The D.R. Johnson Lumber Co. in Riddle has a rich history that dates back nearly 70 years. Yet it is the company’s ability to look forward that sets it apart from other timber companies and has the entire forest products industry taking notice.
D.R. Johnson is a pioneer in the emerging field of “mass timber,” which involves the use of adhesives to create large beams, panels and other wood products that have been shown to be as strong as concrete and steel. D.R. Johnson makes cross-laminated timber, or CLT, that is being used in new and exciting ways across the country.
CLT has only been used in the U.S. for a few years, but already it is changing the way architects, developers and builders think about their work. The new products have coincided with significant changes in the construction industry that have accelerated their reach.
Those changes include federal legislation to fund research into these new products; new laboratories to research CLT and other mass timber products; new building codes that allow for high rise buildings made of wood; and new architectural approaches using wood.
“I would say that the growth of mass timber products is very significant. People refer to it as the timber Renaissance,” said Evan Schmidt, outreach coordinator at the TallWood Design Institute, a joint venture between Oregon State University and the University of Oregon that researches mass timber.
“It’s just a resurgence in interest in wood products, and it provides more opportunities for design. We can do things with buildings that we couldn’t do before.”
D.R. Johnson is at the forefront of this movement. In 2015 it became the first company in the nation to be certified to manufacture CLT. D.R. Johnson has two dozen projects — ranging from a 1,500 square-foot student lounge on Western Oregon University to a 750,000 square-foot civic center in Southern California — that features its work with CLT.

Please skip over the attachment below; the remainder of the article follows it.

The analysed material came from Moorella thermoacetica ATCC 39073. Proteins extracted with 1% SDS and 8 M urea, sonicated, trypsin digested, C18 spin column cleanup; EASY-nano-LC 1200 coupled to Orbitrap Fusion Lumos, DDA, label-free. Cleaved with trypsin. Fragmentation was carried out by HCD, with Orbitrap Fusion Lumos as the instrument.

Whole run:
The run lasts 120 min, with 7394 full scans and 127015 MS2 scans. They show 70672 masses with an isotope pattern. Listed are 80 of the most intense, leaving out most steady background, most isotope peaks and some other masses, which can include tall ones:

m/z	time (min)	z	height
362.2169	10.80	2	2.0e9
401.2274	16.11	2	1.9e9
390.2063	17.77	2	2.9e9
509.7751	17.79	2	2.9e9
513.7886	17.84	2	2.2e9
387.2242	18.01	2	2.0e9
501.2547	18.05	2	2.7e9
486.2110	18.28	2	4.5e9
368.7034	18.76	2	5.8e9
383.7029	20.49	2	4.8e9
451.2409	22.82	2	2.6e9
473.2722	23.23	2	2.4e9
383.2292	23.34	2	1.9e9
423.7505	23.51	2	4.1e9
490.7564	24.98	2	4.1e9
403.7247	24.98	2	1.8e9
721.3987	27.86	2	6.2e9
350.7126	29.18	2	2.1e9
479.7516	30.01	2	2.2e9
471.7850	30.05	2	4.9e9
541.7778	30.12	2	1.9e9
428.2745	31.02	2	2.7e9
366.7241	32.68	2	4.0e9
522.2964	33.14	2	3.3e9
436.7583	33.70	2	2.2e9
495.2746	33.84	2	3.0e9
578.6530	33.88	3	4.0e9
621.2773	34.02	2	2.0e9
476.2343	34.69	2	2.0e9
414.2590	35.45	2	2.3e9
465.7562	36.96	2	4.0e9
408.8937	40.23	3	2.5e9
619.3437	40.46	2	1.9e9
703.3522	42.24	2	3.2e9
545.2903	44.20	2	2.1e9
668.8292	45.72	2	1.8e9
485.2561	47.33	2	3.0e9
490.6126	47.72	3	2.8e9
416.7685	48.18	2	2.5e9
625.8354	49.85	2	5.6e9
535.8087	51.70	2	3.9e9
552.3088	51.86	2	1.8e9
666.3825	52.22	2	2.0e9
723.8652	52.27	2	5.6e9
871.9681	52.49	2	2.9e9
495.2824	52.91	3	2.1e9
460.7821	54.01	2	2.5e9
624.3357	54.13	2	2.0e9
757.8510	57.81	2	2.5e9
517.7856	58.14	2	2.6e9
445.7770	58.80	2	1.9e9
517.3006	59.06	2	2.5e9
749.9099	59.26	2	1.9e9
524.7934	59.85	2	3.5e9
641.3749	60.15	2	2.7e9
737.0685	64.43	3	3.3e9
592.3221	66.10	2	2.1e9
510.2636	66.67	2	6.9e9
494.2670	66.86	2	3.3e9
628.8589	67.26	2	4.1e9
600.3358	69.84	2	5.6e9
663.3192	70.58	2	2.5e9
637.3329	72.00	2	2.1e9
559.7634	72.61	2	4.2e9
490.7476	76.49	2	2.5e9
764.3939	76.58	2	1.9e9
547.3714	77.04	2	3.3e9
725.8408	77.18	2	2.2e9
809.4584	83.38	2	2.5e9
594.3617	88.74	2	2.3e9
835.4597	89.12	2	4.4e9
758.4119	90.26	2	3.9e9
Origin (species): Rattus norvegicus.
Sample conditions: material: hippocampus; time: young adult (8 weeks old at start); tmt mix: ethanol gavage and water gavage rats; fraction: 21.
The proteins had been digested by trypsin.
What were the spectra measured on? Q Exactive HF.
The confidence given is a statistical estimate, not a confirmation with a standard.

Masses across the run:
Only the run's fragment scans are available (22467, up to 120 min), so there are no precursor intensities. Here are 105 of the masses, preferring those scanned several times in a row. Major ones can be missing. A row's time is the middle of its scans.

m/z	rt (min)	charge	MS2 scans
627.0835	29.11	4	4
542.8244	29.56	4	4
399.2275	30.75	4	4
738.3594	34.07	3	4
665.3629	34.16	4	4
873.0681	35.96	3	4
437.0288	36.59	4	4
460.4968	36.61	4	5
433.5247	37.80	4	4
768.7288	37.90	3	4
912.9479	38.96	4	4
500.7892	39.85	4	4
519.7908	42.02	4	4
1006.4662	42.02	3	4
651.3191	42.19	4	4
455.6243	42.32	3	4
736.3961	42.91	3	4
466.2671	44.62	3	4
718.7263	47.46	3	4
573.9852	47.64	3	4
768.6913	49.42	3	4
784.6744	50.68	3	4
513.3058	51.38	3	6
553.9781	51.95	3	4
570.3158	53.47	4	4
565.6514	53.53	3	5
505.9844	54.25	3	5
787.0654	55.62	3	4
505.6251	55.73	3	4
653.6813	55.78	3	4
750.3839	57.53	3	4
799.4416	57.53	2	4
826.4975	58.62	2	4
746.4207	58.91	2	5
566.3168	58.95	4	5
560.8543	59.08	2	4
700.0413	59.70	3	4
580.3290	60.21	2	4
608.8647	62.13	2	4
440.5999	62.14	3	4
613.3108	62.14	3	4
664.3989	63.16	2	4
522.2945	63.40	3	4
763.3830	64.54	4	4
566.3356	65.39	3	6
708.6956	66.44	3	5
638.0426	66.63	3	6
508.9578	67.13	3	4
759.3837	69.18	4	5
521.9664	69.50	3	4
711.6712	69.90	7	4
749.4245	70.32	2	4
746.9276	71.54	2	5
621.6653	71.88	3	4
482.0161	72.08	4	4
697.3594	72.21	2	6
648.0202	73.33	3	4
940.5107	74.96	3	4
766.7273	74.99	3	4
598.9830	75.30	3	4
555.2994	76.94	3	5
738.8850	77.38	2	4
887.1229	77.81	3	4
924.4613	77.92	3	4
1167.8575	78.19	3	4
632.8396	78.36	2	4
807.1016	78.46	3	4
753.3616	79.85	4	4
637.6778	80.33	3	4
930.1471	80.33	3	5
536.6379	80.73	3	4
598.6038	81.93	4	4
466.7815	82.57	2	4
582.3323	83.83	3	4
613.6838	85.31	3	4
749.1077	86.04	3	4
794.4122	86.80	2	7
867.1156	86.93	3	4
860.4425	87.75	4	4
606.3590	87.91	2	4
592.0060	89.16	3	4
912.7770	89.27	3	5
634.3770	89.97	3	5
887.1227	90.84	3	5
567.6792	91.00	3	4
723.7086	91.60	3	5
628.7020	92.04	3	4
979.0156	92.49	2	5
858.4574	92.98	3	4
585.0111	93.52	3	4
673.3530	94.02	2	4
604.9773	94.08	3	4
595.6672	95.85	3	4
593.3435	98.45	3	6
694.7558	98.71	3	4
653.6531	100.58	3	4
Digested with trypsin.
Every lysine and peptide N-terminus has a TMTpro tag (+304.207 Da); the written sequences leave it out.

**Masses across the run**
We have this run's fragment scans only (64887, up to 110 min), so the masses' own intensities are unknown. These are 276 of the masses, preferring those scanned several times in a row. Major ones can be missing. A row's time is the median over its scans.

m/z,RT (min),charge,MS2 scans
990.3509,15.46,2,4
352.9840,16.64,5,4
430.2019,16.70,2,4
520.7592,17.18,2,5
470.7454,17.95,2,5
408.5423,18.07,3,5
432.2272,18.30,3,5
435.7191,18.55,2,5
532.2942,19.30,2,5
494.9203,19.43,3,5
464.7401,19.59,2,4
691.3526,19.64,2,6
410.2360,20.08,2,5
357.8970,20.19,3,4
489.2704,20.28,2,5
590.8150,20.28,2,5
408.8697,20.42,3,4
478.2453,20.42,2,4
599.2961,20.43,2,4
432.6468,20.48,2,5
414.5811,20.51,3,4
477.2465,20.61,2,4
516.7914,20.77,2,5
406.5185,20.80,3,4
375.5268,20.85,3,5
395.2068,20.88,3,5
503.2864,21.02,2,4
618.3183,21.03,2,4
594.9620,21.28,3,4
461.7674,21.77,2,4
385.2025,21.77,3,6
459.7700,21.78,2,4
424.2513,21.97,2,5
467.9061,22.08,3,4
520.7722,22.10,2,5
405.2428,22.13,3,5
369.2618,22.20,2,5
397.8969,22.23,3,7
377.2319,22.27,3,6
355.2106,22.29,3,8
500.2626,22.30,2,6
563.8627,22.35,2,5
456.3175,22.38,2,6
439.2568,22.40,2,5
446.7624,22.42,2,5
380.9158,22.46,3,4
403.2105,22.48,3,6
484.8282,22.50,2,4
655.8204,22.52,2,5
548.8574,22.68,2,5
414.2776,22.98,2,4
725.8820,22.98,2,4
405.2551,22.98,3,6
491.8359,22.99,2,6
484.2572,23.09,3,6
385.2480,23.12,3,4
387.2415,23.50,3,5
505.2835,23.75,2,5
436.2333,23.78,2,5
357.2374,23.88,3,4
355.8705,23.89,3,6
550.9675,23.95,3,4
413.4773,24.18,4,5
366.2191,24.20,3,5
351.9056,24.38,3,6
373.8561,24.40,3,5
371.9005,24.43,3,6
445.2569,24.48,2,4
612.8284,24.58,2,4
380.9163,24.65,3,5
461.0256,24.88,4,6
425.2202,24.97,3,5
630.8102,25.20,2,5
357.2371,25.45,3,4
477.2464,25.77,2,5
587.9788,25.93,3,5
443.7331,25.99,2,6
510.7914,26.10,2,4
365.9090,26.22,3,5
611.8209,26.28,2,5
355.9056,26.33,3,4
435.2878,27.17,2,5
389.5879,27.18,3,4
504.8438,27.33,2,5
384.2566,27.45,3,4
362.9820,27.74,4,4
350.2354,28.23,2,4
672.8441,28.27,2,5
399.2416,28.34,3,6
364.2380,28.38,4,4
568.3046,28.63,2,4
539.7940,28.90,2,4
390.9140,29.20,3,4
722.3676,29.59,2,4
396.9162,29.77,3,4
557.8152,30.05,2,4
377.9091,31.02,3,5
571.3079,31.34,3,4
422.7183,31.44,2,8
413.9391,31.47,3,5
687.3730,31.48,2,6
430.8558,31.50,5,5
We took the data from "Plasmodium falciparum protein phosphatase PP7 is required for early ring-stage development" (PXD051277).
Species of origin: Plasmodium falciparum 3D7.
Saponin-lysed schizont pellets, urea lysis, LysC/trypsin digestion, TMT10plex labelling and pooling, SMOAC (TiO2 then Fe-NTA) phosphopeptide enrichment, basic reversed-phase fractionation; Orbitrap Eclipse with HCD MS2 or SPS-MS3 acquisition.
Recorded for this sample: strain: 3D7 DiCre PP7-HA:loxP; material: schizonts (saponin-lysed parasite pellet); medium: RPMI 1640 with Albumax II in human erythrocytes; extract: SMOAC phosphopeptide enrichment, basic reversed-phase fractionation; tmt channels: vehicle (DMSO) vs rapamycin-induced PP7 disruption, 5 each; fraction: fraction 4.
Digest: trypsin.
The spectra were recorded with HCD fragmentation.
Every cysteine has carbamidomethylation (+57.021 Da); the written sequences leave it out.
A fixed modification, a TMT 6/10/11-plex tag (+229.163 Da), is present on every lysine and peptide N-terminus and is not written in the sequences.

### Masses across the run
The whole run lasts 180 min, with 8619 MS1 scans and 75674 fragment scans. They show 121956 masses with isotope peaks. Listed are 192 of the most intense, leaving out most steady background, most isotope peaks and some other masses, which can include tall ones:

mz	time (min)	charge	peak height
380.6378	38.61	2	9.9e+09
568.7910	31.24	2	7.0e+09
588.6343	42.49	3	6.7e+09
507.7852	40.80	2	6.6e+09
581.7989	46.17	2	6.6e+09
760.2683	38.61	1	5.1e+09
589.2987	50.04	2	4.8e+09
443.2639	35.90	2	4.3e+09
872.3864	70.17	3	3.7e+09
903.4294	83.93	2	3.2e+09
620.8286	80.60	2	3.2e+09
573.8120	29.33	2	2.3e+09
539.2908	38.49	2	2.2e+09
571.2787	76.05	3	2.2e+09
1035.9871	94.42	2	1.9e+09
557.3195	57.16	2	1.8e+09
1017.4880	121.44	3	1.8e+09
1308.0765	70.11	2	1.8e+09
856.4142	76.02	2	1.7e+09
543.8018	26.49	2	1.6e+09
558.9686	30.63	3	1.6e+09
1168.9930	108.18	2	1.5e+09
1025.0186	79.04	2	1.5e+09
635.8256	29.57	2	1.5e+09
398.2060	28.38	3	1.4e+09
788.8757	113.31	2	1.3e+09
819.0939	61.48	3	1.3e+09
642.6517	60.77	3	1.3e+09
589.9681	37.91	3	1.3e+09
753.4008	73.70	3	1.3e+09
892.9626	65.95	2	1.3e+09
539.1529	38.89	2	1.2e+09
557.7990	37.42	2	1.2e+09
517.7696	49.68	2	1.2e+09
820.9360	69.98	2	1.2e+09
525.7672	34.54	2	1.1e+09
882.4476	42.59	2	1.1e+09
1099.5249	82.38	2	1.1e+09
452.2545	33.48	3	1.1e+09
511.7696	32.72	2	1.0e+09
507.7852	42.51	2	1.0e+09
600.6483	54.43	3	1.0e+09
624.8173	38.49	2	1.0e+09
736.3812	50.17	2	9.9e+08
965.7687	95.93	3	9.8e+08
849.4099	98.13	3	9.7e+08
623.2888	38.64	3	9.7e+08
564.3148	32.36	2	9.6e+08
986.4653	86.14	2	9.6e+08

“This is a big step forward in the industry,” said D.R. Johnson sales manager Todd Black. “You’re making a product that’s unique, that fits what the customer is looking for.”
Don Johnson founded D.R. Johnson Lumber Co. in Riddle, in 1951.
Johnson passed away in 2010 at the age of 83. Today the company is run by his daughters — Valerie Johnson, president; and Jodi Westbrooks, vice president.
Valerie Johnson said her father was always looking for new ideas and technologies. When the family took the occasional road trip, Johnson said, her father would invariably spot a smokestack and within a few minutes he would talk someone into giving him a tour of the mill.
D.R. Johnson founded Riddle Laminators in 1967, and over the decades it became a leader in glue-laminated timber, known as glulams. A glulam is a beam made with multiple layers of solid wood lumber bonded together with high-strength adhesive. With glulam, all of the “lams” are laid parallel to one another. This is similar, but different, to CLT.
CLT consists of either 3, 5 or 7 layers, with each layer oriented 90 degrees to the previous layer that is bonded using adhesives to form large-scale panels. While CLT has been used in Europe for more than 20 years, it just recently caught on in the U.S. for a variety of reasons, including longstanding building codes that restricted its use.
D.R. Johnson initially got involved with CLT in 2014 after OSU officials saw what was going on in Europe and wanted to try it here. Those officials organized a meeting with researchers, architects and industry producers — including D.R. Johnson — to discuss the market potentials of CLT.
In many ways, D.R. Johnson’s experience with glulams helped it turn almost seamlessly to the emerging field of CLT. Valerie Johnson said she was confident her staff could make the transition from glulam to CLT.
“We raised our hand and said what is it going to take,” she said. “We figured they just want us to glue wood in a different configuration. Boy were we naive. But I think we’re proud that we did it.”
Company officials traveled to Europe to see how mass timber/CLT production was done there, then came back to Riddle and began producing test panels.